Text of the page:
The 914-Mile-Per Gallon Machine
By Jack Jenkins
It was 4:55 a.m., the time that our alarm radio does its early morning
thing. My consciousness was struggling when an announcer began intoning
something about "the most fuel-efficient machine in the world.
This marvelous machine gets 914 miles per gallon," he said.
Suddenly, I was very awake. Visions of replacing our 12 miles-to-the-gallon
van leaped into my sleep-shrouded head. I listened carefully. I
was both disappointed and delighted in the same instant. This magnificent
machine was nothing less than the human body.
I had to have more information, more documentation. I called long-distance
to the radio station to see if they could give me sources on the
story, but, alas, the very stuff that radio is made of (in an instant,
here- in an instant, gone) had taken its toll. They had erased the
tape and claimed no ability to retrieve the information.
Still the thought of such phenomenal efficiency plagued me. Here
we are inhabiting one of the most efficient machines ever devised
and yet we persist in surrounding ourselves with inefficient, energy-wasting
machines, expensive convenience appliances that literally encourage
the degeneration of the most magnificent machine ever placed on
earth- the human body. It's not fair to condemn all appliances.
If used correctly they can give us the time needed to accomplish
and create. But, like many blessings, mankind has a tendency to
overindulge, to take for granted. Often we forget where to draw
the line. If it's convenient, we overindulge. If it's pleasurable,
we sate ourselves. When we cross over this line of reason and restraint,
both the body and the mind suffer.
It may be a simple thing, but to me when I spend ten to thirteen
minutes grinding- by hand- our fresh whole wheat flour in the Country
Living Grain Mill, both my body and my mind benefit. I'm keeping
in tune this 914 miles-per-gallon machine. I could never use an
electric grain mill so beneficially. Mentally, what value? The sense
of pride I feel as I walk into the kitchen with two pans of beautiful,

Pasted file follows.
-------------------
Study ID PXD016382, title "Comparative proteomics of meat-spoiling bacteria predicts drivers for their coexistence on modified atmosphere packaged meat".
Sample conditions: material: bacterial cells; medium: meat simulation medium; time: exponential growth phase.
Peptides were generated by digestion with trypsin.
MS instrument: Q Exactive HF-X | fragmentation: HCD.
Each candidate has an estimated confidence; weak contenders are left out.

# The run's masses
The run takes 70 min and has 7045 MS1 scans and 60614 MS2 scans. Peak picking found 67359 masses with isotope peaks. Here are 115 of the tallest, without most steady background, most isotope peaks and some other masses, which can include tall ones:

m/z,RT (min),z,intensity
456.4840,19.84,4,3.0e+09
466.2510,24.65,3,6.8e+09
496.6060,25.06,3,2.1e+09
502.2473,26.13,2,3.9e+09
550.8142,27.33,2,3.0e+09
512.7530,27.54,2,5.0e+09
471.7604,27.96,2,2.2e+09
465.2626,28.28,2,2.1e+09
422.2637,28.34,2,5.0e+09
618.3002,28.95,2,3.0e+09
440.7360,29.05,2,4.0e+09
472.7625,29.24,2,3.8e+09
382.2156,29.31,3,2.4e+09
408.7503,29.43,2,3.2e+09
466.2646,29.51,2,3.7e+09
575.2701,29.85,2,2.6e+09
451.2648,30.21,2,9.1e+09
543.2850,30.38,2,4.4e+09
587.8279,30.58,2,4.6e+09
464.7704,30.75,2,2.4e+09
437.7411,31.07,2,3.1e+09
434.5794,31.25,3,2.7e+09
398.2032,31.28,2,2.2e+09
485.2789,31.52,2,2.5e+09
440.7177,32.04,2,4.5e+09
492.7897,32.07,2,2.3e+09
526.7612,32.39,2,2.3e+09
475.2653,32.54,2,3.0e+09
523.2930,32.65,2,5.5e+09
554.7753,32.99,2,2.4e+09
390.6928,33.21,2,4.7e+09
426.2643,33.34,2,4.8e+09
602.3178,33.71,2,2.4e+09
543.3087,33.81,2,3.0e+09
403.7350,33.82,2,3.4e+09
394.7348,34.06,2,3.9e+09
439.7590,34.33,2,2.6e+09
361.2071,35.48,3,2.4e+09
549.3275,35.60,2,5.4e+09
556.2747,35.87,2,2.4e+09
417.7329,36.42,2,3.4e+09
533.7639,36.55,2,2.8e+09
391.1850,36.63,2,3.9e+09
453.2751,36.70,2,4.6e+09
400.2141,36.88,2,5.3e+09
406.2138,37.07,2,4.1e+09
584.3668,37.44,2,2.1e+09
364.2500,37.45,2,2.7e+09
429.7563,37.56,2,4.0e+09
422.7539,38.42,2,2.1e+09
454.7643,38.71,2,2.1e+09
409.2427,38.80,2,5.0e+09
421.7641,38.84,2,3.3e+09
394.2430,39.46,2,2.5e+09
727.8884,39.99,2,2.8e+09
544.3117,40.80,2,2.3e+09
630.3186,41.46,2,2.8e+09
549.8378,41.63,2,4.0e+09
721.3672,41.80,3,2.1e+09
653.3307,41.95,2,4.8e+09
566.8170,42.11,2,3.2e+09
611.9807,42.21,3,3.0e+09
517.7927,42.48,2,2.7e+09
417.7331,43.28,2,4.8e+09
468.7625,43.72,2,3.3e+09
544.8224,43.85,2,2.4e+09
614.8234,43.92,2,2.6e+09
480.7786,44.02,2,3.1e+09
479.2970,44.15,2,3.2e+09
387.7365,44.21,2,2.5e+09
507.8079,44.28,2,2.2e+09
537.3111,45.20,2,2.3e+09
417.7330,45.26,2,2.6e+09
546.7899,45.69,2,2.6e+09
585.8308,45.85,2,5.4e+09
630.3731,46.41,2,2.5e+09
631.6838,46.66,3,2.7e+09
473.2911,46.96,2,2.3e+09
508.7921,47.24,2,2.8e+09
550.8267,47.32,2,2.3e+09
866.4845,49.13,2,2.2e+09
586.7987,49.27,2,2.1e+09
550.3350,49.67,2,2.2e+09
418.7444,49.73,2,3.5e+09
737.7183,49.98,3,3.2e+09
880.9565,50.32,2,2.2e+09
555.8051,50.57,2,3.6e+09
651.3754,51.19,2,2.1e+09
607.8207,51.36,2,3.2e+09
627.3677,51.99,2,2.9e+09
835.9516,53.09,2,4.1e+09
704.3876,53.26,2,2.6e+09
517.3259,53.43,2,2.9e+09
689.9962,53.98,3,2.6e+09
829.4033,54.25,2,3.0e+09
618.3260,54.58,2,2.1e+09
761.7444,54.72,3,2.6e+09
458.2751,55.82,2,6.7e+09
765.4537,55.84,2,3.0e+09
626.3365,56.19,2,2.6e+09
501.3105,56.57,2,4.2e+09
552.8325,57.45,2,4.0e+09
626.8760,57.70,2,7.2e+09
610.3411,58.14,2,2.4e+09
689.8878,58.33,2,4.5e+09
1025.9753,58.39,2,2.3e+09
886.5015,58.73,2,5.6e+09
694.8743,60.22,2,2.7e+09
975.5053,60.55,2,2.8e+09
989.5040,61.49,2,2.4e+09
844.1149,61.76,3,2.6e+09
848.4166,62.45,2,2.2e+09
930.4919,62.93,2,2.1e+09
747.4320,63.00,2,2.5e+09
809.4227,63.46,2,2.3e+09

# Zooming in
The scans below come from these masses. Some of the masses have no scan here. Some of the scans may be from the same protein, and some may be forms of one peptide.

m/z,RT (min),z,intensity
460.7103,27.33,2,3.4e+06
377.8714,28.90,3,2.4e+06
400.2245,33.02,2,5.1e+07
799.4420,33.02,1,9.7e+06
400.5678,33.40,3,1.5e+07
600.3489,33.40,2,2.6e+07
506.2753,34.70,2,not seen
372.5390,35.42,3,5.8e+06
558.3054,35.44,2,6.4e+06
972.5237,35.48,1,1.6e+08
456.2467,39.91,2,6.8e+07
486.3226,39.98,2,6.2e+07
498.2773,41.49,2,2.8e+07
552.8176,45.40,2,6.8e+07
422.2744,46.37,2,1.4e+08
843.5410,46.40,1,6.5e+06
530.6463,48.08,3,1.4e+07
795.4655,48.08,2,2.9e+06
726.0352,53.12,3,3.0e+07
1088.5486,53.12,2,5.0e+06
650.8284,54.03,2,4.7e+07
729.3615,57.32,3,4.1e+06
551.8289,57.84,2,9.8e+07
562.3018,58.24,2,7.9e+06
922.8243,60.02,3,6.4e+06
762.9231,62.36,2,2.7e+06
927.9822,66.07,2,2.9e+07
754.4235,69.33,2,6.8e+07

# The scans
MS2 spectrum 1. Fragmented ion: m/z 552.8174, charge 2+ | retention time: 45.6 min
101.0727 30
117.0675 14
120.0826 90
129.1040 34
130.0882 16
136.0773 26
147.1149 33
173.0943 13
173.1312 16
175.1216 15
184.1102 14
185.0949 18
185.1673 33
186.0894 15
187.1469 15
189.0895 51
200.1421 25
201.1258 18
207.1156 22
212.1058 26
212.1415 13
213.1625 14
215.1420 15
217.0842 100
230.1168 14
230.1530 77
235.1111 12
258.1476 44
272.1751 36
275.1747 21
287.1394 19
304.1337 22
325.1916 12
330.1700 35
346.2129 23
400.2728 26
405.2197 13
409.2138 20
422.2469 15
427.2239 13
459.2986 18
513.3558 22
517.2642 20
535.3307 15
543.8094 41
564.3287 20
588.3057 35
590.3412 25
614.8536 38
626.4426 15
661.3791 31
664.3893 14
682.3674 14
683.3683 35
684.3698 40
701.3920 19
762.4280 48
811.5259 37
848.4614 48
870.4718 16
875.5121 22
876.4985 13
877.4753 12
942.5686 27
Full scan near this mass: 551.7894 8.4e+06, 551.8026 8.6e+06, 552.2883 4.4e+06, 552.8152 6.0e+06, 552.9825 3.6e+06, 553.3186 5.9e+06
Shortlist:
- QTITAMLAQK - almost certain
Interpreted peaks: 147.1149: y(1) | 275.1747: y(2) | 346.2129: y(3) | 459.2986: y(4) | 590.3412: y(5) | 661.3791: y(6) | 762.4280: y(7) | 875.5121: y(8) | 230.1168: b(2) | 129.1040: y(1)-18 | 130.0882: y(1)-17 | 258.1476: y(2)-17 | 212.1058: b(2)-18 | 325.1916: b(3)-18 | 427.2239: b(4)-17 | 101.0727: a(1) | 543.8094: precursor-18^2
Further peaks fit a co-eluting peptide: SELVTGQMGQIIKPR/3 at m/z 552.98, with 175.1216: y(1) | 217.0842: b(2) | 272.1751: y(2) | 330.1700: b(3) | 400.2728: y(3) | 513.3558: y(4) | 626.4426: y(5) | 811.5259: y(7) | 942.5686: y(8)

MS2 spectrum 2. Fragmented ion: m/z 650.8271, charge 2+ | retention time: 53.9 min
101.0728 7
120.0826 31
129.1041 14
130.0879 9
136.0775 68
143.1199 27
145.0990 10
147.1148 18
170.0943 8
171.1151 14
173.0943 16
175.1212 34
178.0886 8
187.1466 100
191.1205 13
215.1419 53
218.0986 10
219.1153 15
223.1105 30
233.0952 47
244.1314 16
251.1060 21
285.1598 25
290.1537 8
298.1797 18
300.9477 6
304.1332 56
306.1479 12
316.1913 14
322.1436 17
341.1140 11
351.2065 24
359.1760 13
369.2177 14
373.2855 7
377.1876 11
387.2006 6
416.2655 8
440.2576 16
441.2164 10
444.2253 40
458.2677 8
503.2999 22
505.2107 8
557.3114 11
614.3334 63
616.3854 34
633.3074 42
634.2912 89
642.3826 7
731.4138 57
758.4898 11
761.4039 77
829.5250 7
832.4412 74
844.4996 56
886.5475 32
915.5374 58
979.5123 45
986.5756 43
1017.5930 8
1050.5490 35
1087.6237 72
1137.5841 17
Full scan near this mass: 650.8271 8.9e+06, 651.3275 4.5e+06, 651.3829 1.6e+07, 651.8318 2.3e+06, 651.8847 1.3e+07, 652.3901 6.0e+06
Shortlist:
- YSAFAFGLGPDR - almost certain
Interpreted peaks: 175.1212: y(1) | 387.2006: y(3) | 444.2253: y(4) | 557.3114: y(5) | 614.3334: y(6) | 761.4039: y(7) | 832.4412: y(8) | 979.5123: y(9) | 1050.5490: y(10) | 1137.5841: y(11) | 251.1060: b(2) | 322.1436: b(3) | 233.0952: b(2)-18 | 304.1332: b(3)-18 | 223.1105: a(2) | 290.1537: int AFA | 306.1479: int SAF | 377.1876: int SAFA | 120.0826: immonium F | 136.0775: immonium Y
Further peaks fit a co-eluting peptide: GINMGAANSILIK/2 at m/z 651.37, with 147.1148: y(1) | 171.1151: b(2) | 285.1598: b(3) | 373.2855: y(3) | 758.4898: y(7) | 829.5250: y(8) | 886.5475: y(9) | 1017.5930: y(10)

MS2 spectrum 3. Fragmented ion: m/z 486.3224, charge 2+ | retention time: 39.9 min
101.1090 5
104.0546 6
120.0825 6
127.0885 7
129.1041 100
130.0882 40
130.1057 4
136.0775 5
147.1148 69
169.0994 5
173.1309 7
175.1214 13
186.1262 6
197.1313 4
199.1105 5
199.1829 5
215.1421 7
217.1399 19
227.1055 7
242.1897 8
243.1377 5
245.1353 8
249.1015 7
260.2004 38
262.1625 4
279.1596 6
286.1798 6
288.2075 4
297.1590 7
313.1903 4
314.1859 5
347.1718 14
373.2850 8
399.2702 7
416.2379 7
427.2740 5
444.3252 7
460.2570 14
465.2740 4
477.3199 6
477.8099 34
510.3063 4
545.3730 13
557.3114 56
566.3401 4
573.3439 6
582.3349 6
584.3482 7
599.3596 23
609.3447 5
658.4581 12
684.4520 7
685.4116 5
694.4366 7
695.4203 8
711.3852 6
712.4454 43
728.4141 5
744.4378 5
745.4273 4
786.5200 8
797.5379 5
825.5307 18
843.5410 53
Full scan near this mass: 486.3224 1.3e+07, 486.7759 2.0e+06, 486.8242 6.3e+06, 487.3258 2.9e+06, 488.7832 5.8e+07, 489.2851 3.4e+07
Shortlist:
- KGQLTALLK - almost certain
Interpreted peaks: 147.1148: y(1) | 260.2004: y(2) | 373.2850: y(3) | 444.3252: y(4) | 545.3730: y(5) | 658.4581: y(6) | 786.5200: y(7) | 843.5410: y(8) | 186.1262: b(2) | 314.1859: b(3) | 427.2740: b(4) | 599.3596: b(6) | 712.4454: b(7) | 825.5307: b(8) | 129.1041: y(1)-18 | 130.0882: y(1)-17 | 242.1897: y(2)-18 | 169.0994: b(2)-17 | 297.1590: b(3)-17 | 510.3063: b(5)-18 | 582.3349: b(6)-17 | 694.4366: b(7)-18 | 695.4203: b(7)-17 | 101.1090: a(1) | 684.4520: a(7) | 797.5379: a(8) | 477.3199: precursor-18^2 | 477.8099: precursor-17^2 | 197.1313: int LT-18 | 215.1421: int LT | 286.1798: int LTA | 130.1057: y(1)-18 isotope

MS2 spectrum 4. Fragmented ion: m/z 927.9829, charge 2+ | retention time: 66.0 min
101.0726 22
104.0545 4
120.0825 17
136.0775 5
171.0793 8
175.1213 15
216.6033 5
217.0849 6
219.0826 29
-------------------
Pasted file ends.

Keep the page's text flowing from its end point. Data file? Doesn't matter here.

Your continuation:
fresh whole wheat flour and hand them to Ann, is inestimable. A
simple thing, perhaps. But often the simple things have the greatest
The Country Living Grain
Mill with Mounting Board and Exercycle
(The 914 Mile-Per-Gallon-Machine)
The mounting platform with a slotted 2 x 6 board
locks the exercycle into place, while making the tension of the
belt easily adjustable. The wing nuts and bolts in the slots make
it quick and easy to make all adjustments.
The feet of the exercycle should fit firmly against the 2x6 adjustable
2. The wing nut and bolt (located on either side of the
board) should be tightened down once proper belt tension is achieved.
3. Use a three or four inch pulley hub suitable for use
with a v-belt.
Creating your own 914 Mile
Per Gallon Machine
Unfortunately, since there is such a huge variety of exercycles
on the market, I don't have any specific plans describing how to
hook an exercycle up to the grain mill. There is no standard pulley
for the exercycle hub that I can recommend because most of the exercycle
brands have different flywheels and hubs. The exercycle (AVITA made
in Redmond, Washington) that I have hooked up to my Country Living
mill has been off the market for at least 15 years. I actually took
my exercycle flywheel to a machinist and had him mill a pulley to
fit the hub. It cost me $40 but I have been using it for almost
20 years now, so it has been well worth it.
I suggest that you look for an exercycle with a cast iron flywheel
and enough space between the frame and the flywheel to allow you
to bring a V-belt out from the hub. I saw an exercycle in a thrift
store a while ago for $8.50 (cheap). I guarantee that if you are
patient and look around you can find a very nice but inexpensive
cycle that will serve you well.
For the best ratio, it would be nice to put a three or four inch
pulley on the exercycle's flywheel hub. An off-the-shelf pulley
might work for you. You will have to drill holes through the pulley
and match them to holes drilled in the cast- iron flywheel. Self-tapping
metal screws will hold the pulley to the flywheel of the exercycle.
Some people have used a strong epoxy to bond the pulley on. Someone
suggested J. B. Weld - I haven't tried it, so I can't assure you
of success. Trouble is, all hubs are not created equal, so you may
have to have a machinist machine a pulley to fit the hub of the
cycle that you decide to get. Another alternative is to run your
V-belt around the outside diameter of the exercycle flywheel. The
ratio isn't efficient, but I know several folks who have done just
that and they seem satisfied.
I wish you well,